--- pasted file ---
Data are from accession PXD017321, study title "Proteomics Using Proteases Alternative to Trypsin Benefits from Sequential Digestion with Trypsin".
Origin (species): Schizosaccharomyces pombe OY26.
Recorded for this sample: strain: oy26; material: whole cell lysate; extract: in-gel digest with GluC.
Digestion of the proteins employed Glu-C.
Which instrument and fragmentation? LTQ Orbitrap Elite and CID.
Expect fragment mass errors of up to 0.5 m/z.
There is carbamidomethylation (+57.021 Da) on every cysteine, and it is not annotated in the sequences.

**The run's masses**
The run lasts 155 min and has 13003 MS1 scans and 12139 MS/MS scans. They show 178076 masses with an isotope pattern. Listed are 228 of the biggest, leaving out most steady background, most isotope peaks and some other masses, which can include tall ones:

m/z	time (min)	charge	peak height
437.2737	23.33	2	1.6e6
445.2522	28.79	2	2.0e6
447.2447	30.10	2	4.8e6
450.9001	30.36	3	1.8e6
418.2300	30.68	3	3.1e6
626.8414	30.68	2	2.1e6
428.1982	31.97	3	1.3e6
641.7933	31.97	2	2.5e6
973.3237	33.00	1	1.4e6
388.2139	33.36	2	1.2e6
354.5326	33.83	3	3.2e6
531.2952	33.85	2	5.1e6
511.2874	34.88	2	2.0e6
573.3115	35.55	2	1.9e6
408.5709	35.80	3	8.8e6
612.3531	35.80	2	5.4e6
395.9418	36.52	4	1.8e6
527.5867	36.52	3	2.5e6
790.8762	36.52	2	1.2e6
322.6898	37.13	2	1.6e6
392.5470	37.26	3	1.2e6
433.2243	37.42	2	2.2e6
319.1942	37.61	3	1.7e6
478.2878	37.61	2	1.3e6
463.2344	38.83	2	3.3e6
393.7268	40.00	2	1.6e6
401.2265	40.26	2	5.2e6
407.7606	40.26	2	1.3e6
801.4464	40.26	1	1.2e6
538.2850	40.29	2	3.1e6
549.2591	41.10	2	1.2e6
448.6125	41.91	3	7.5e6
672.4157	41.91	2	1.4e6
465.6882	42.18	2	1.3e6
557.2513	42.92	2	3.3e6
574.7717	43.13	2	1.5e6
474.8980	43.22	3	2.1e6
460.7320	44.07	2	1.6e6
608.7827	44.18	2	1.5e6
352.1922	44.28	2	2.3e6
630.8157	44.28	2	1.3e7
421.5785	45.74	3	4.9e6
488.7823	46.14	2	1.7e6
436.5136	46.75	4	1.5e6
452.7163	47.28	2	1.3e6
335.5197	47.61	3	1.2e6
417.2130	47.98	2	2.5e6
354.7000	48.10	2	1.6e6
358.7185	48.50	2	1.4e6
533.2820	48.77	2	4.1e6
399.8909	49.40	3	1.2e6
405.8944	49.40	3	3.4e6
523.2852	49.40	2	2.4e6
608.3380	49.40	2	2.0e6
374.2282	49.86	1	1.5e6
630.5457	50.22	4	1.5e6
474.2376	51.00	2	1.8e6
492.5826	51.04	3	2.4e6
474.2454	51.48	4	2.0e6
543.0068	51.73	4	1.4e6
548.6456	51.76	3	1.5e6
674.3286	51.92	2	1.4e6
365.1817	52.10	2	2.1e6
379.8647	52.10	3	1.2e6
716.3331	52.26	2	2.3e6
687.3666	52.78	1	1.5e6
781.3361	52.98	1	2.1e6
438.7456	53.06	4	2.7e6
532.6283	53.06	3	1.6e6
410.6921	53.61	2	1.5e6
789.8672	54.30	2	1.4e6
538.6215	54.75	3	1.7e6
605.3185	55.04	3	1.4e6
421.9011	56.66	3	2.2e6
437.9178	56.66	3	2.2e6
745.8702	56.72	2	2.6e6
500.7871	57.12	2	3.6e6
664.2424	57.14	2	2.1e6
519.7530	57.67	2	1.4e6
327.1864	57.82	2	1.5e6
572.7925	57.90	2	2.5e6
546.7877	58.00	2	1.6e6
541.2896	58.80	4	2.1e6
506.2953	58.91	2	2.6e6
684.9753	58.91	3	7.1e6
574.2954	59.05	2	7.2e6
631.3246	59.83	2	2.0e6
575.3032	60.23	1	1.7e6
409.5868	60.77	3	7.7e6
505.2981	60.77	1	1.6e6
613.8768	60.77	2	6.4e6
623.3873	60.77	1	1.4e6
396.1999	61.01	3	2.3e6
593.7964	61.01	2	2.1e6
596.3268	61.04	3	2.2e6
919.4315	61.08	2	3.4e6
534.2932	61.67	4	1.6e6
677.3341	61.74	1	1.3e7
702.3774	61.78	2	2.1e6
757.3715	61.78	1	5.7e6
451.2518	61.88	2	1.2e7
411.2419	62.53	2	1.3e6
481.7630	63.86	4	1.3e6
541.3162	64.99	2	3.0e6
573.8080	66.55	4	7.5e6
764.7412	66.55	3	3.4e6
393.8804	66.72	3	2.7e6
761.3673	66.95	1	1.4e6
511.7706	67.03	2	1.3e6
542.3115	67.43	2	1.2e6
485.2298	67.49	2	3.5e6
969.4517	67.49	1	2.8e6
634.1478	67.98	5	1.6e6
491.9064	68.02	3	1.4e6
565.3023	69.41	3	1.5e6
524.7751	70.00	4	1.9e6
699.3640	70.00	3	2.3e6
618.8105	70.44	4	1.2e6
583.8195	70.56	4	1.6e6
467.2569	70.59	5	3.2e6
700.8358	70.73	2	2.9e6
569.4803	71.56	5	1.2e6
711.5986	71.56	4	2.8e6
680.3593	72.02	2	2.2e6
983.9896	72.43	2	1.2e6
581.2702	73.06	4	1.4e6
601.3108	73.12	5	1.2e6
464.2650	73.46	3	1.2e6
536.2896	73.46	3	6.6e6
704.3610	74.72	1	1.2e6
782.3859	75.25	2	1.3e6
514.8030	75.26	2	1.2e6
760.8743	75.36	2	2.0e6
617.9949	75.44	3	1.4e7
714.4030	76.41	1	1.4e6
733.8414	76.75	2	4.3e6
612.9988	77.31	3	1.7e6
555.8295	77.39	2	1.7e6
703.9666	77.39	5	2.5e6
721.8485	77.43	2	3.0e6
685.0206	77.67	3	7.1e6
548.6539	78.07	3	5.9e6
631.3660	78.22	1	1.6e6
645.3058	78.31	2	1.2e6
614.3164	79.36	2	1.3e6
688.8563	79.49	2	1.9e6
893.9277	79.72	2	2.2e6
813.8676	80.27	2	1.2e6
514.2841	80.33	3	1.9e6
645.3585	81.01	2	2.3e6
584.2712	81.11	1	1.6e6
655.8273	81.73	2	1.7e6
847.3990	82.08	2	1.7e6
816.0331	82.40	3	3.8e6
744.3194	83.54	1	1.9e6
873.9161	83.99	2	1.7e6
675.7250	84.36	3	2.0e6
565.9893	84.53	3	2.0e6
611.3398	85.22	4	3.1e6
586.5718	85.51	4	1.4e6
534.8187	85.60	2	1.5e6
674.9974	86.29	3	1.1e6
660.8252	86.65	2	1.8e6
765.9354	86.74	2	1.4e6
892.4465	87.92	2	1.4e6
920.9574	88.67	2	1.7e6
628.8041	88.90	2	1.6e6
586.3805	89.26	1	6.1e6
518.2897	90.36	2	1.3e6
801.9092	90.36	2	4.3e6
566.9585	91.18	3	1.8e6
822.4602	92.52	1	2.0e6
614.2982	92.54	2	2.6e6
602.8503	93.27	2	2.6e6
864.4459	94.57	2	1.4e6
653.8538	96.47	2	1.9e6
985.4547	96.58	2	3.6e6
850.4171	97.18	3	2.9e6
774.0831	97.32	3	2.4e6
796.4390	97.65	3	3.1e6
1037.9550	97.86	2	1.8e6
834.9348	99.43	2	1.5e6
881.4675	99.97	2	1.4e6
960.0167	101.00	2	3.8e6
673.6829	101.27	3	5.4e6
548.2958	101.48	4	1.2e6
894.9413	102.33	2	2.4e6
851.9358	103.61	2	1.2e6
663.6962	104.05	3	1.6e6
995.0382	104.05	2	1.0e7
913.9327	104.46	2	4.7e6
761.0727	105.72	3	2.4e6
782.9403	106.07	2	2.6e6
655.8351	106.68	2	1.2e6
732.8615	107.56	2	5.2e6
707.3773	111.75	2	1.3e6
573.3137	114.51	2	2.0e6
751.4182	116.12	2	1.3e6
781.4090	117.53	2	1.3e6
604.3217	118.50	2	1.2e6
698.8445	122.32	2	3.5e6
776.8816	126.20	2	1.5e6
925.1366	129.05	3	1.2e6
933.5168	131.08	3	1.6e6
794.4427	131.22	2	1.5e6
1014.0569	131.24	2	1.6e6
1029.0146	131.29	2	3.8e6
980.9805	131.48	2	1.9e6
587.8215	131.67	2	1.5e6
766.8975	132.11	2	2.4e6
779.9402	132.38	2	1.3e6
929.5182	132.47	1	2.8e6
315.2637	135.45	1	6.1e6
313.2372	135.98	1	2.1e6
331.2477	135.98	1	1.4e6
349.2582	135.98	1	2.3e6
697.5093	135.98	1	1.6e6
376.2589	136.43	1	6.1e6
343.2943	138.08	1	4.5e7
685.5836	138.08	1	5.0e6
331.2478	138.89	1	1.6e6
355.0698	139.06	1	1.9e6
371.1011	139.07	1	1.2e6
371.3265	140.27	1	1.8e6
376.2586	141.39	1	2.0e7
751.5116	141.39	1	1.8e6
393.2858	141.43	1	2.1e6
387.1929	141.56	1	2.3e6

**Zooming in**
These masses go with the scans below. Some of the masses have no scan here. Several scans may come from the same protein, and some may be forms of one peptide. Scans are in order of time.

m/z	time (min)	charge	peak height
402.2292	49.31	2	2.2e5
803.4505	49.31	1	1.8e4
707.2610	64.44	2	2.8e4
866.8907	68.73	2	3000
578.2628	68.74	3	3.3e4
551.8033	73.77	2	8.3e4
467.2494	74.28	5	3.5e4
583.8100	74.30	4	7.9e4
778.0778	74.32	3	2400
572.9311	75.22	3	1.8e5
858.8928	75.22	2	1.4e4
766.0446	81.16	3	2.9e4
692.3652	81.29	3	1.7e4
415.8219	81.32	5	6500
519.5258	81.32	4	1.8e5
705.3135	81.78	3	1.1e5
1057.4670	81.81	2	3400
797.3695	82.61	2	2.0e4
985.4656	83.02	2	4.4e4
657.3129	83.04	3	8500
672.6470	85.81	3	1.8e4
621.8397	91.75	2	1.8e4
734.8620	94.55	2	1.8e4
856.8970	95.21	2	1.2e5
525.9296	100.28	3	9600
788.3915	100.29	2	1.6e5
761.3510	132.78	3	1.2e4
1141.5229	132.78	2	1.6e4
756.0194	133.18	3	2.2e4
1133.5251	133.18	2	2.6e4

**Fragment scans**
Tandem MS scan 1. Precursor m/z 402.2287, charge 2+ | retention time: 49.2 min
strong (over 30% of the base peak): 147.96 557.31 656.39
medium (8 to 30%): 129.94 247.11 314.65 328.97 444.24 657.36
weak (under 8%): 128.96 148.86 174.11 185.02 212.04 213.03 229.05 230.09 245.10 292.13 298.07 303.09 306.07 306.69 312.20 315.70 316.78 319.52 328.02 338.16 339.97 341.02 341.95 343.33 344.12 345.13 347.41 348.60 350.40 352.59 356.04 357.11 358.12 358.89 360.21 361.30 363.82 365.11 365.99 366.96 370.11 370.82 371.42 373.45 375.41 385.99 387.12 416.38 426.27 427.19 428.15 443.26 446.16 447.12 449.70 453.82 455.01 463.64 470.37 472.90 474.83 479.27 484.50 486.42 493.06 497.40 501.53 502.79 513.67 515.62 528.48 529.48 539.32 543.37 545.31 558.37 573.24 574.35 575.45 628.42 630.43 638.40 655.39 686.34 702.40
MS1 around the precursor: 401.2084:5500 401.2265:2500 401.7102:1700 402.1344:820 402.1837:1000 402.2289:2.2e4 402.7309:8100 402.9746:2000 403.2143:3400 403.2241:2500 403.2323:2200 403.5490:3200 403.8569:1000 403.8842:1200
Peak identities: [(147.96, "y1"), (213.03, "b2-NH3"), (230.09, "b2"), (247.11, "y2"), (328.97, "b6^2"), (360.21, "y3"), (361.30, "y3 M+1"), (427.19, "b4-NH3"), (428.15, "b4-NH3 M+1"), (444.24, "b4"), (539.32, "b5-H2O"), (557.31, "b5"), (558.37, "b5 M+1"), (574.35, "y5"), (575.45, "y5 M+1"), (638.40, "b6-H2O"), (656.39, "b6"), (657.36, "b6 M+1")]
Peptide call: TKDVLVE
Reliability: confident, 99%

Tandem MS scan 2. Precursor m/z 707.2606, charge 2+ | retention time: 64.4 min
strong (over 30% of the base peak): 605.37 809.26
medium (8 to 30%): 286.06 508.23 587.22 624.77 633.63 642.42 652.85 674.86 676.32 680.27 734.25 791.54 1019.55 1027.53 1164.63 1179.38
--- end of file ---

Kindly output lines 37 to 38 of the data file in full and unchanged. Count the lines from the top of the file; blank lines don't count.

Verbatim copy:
401.2265	40.26	2	5.2e6
407.7606	40.26	2	1.3e6